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Betty Reid Soskin, the 100+ Year Old National Park Ranger, Helping the World Become a Better Place

Betty Reid Soskin, the 100+ Year Old National Park Ranger, Helping the World Become a Better Place

You only live once is a very limiting expression. Although birth to death is viewed as one lifetime, the number of lives a person can lead throughout a lifespan is infinite. The concept of leading multiple lives in one lifetime holds very true for Black women in history. 

Betty Reid Soskin is a prime example of becoming multiple people in one lifetime. Born September 22, 1921, Soskin has lived through huge turning points of history, such as segregation, war, and technological advancements.

Throughout her life, she never allowed one single role to define her. After spending most of her life as a daughter, mother, musician, and activist, she became the oldest national park ranger. Although Soskin is now retired, she has led a fascinating life and still wakes up daily with curiosity and joy. 

Here is a brief look into Soskin’s life and the impact she has made. 

The early life of Betty Reid Soskin

Soskin began life in New Orleans; however, because of the racially charged times, Soskin’s family had to flee to Detroit. Soskin shared during a speech at the San Francisco Public Library that they moved to Detroit because they feared for her father’s safety.

Fortunately, they started a new life in Oakland, California. When Soskin became an adult, the city was still heavily segregated, and people of color had limited choices regarding employment. The obvious choice was to work as a domestic worker. However, that career didn’t last very long with Soskin. On the contrary, she married a well-off man and was able to pursue a different career route.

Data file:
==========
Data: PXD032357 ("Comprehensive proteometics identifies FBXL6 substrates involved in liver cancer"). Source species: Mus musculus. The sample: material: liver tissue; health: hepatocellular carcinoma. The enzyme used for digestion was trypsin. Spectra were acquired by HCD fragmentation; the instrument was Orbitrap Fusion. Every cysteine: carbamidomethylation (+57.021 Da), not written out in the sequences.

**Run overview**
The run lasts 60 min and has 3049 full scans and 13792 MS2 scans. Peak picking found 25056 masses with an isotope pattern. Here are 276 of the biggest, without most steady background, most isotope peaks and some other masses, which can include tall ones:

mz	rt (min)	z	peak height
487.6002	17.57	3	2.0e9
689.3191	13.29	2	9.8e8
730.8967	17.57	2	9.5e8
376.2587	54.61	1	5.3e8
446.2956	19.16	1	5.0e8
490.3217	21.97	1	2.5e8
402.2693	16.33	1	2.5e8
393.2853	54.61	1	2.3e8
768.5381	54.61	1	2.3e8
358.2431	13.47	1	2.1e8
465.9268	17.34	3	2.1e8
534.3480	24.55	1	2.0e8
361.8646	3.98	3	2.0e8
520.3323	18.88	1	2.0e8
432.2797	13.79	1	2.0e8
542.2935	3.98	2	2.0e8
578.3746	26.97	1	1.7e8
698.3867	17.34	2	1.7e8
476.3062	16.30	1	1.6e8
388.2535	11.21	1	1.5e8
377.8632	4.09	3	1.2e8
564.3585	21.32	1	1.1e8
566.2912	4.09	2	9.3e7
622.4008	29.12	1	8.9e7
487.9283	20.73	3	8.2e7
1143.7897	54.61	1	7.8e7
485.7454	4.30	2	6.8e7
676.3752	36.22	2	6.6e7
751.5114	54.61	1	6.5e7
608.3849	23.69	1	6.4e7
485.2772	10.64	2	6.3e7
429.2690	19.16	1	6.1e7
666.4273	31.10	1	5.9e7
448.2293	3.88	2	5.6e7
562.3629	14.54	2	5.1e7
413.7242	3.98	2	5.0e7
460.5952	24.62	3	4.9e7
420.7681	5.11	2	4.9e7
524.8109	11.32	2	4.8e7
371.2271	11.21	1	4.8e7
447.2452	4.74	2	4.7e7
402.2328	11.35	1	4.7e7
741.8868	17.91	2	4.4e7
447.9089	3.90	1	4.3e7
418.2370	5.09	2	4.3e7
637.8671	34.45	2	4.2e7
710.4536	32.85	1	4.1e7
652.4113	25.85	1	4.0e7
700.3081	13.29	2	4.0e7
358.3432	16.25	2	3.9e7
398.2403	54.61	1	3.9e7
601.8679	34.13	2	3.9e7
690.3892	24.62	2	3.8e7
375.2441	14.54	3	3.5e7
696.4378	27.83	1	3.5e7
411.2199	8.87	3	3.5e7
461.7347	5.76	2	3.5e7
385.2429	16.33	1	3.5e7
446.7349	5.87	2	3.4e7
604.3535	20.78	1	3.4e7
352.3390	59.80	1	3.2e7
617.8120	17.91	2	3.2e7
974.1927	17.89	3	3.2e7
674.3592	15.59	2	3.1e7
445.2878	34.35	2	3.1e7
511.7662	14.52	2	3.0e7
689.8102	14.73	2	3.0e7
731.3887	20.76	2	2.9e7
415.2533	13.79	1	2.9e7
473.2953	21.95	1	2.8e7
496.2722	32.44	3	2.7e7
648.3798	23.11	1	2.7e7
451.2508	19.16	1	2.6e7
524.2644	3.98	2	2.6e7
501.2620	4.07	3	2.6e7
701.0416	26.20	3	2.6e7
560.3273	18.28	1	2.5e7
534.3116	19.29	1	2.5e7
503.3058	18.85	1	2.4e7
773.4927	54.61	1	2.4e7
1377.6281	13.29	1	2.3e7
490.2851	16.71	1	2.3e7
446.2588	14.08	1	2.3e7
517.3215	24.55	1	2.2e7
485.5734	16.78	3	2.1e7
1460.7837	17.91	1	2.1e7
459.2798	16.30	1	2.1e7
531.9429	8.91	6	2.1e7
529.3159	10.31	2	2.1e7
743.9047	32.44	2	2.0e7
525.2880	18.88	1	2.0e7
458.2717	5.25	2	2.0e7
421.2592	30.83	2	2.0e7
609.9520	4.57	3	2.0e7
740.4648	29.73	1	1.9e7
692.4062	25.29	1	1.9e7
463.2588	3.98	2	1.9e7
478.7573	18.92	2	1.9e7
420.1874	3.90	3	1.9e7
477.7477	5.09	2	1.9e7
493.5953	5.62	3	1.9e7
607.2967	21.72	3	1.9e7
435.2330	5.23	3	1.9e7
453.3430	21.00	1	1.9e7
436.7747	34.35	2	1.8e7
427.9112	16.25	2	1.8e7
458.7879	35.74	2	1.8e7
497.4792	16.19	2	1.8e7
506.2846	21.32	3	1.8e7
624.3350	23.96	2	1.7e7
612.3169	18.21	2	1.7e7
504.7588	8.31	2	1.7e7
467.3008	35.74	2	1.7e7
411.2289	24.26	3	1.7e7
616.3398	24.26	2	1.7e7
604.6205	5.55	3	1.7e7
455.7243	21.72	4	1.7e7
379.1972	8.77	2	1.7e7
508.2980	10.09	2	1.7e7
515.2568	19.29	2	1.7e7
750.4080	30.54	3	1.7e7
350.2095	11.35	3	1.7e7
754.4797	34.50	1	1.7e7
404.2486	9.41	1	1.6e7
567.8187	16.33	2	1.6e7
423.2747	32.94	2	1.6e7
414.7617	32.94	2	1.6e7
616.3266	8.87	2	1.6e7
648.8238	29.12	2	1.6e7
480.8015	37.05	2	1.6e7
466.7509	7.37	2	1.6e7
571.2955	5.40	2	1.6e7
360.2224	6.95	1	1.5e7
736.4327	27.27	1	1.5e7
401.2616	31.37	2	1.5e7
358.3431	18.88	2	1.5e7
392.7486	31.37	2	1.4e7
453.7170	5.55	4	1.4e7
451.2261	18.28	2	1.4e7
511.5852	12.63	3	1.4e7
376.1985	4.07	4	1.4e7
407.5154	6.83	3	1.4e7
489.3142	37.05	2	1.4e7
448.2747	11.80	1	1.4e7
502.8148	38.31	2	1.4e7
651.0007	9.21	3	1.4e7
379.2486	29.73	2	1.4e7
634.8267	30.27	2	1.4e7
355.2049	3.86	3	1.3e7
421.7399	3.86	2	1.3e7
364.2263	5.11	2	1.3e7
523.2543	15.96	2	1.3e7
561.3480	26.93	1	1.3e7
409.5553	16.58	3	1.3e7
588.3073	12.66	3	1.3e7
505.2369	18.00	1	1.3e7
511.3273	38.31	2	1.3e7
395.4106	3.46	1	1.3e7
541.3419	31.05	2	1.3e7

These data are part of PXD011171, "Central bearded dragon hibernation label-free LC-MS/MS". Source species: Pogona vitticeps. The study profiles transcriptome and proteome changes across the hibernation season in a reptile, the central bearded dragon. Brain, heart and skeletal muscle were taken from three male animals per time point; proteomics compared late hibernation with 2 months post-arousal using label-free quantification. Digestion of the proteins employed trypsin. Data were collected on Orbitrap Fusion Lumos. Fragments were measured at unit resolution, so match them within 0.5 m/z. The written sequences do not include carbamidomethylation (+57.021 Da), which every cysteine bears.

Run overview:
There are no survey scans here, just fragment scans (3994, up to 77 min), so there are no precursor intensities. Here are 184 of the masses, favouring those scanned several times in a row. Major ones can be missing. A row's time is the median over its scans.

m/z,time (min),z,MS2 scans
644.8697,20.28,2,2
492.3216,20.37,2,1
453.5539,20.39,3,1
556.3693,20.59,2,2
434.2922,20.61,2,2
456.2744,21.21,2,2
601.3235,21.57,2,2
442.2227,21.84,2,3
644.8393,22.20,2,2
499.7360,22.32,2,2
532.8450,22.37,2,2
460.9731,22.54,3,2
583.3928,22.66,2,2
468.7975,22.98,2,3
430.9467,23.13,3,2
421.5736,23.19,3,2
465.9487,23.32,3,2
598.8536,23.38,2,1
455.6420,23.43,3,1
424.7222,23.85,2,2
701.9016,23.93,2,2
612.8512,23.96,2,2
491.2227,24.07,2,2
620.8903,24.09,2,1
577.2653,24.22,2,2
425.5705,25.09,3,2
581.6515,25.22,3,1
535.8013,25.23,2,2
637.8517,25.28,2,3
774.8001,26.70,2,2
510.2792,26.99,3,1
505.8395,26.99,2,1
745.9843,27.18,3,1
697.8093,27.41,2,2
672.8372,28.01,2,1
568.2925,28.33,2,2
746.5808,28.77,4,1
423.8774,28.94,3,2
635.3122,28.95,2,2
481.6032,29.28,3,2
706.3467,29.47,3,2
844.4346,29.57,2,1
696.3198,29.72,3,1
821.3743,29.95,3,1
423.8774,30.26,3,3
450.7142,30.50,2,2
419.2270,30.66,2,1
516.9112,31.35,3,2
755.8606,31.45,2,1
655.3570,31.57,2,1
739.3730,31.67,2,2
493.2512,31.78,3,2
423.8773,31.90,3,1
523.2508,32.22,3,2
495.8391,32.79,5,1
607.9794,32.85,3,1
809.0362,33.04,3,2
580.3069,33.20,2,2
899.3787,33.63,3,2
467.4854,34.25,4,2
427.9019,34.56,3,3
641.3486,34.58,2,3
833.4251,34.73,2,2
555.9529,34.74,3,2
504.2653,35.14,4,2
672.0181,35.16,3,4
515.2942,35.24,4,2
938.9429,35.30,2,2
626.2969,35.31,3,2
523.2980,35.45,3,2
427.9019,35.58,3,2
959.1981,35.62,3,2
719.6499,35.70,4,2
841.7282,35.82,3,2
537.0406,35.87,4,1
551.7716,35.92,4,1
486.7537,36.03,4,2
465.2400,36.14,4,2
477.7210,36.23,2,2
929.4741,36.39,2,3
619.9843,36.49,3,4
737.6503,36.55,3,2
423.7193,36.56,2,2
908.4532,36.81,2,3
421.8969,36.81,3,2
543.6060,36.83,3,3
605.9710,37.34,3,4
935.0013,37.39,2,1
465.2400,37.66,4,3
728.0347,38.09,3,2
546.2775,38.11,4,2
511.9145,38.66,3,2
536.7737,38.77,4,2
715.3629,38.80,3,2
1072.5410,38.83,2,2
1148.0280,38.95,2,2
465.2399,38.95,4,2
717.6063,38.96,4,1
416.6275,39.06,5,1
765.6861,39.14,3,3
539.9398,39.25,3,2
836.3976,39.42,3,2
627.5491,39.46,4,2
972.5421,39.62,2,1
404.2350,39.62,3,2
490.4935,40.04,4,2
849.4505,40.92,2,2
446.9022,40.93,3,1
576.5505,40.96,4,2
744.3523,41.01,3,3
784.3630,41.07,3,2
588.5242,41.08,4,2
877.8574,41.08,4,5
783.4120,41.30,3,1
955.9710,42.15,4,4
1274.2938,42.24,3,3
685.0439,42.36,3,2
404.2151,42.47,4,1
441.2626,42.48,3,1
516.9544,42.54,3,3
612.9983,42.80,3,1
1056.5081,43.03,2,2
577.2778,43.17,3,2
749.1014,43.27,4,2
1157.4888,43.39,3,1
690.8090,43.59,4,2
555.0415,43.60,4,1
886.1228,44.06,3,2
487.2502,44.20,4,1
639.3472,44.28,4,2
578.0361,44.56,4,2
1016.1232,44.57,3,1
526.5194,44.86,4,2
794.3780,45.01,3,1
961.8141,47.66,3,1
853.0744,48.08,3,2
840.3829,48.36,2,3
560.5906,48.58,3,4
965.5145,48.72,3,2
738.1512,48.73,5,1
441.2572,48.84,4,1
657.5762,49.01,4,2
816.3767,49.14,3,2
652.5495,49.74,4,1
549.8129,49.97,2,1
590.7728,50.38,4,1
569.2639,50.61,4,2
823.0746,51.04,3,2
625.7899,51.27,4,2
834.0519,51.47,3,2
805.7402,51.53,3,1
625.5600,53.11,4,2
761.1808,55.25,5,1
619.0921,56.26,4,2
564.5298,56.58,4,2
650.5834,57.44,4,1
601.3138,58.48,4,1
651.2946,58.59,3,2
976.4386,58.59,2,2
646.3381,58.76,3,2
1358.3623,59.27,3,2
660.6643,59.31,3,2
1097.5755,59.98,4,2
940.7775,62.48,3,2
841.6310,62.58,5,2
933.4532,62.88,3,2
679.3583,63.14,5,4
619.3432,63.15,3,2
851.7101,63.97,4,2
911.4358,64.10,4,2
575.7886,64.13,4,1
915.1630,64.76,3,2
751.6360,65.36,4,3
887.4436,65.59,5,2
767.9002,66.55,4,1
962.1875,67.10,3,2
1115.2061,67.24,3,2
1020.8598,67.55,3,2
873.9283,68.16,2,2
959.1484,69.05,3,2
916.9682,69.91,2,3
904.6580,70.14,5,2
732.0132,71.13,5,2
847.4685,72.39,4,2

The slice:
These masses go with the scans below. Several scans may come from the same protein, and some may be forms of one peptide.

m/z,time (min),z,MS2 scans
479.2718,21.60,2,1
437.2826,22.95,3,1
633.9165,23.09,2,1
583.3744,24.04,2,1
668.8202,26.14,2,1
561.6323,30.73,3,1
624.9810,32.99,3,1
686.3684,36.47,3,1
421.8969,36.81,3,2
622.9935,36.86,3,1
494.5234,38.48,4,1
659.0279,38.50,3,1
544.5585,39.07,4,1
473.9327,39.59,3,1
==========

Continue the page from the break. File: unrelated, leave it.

Life as an activist

While working as a clerk for the U.S. Army Air Forces Office, Soskin began her path toward activism. Unknowingly she received the job because she passed for white. When she later realized that her coworkers thought she was white, she went to clarify the matter. Although they agreed to let her continue working, they would not allow her to receive a promotion, so she walked out — a simple but powerful act of refusing to settle for less than she deserved. 

Although she didn’t continue working with the army, she still remembers the war’s impact on society. The explosion on July 17, 1944, in Port Chicago, was a moment she’d share with guests during her time as a park ranger. Three hundred and twenty men died, and 200 men were African American — an event that had been buried behind other historical moments. 

Soskin eventually began moving away from the war efforts and supported her community. In 1945 she and her husband, Mel Reid, founded the first Black-owned music store, Reid Records. The store was known for selling race records, or records from Black artists, that other record shops with white owners wouldn’t sell. The store was a success for many years and only recently closed in 2019.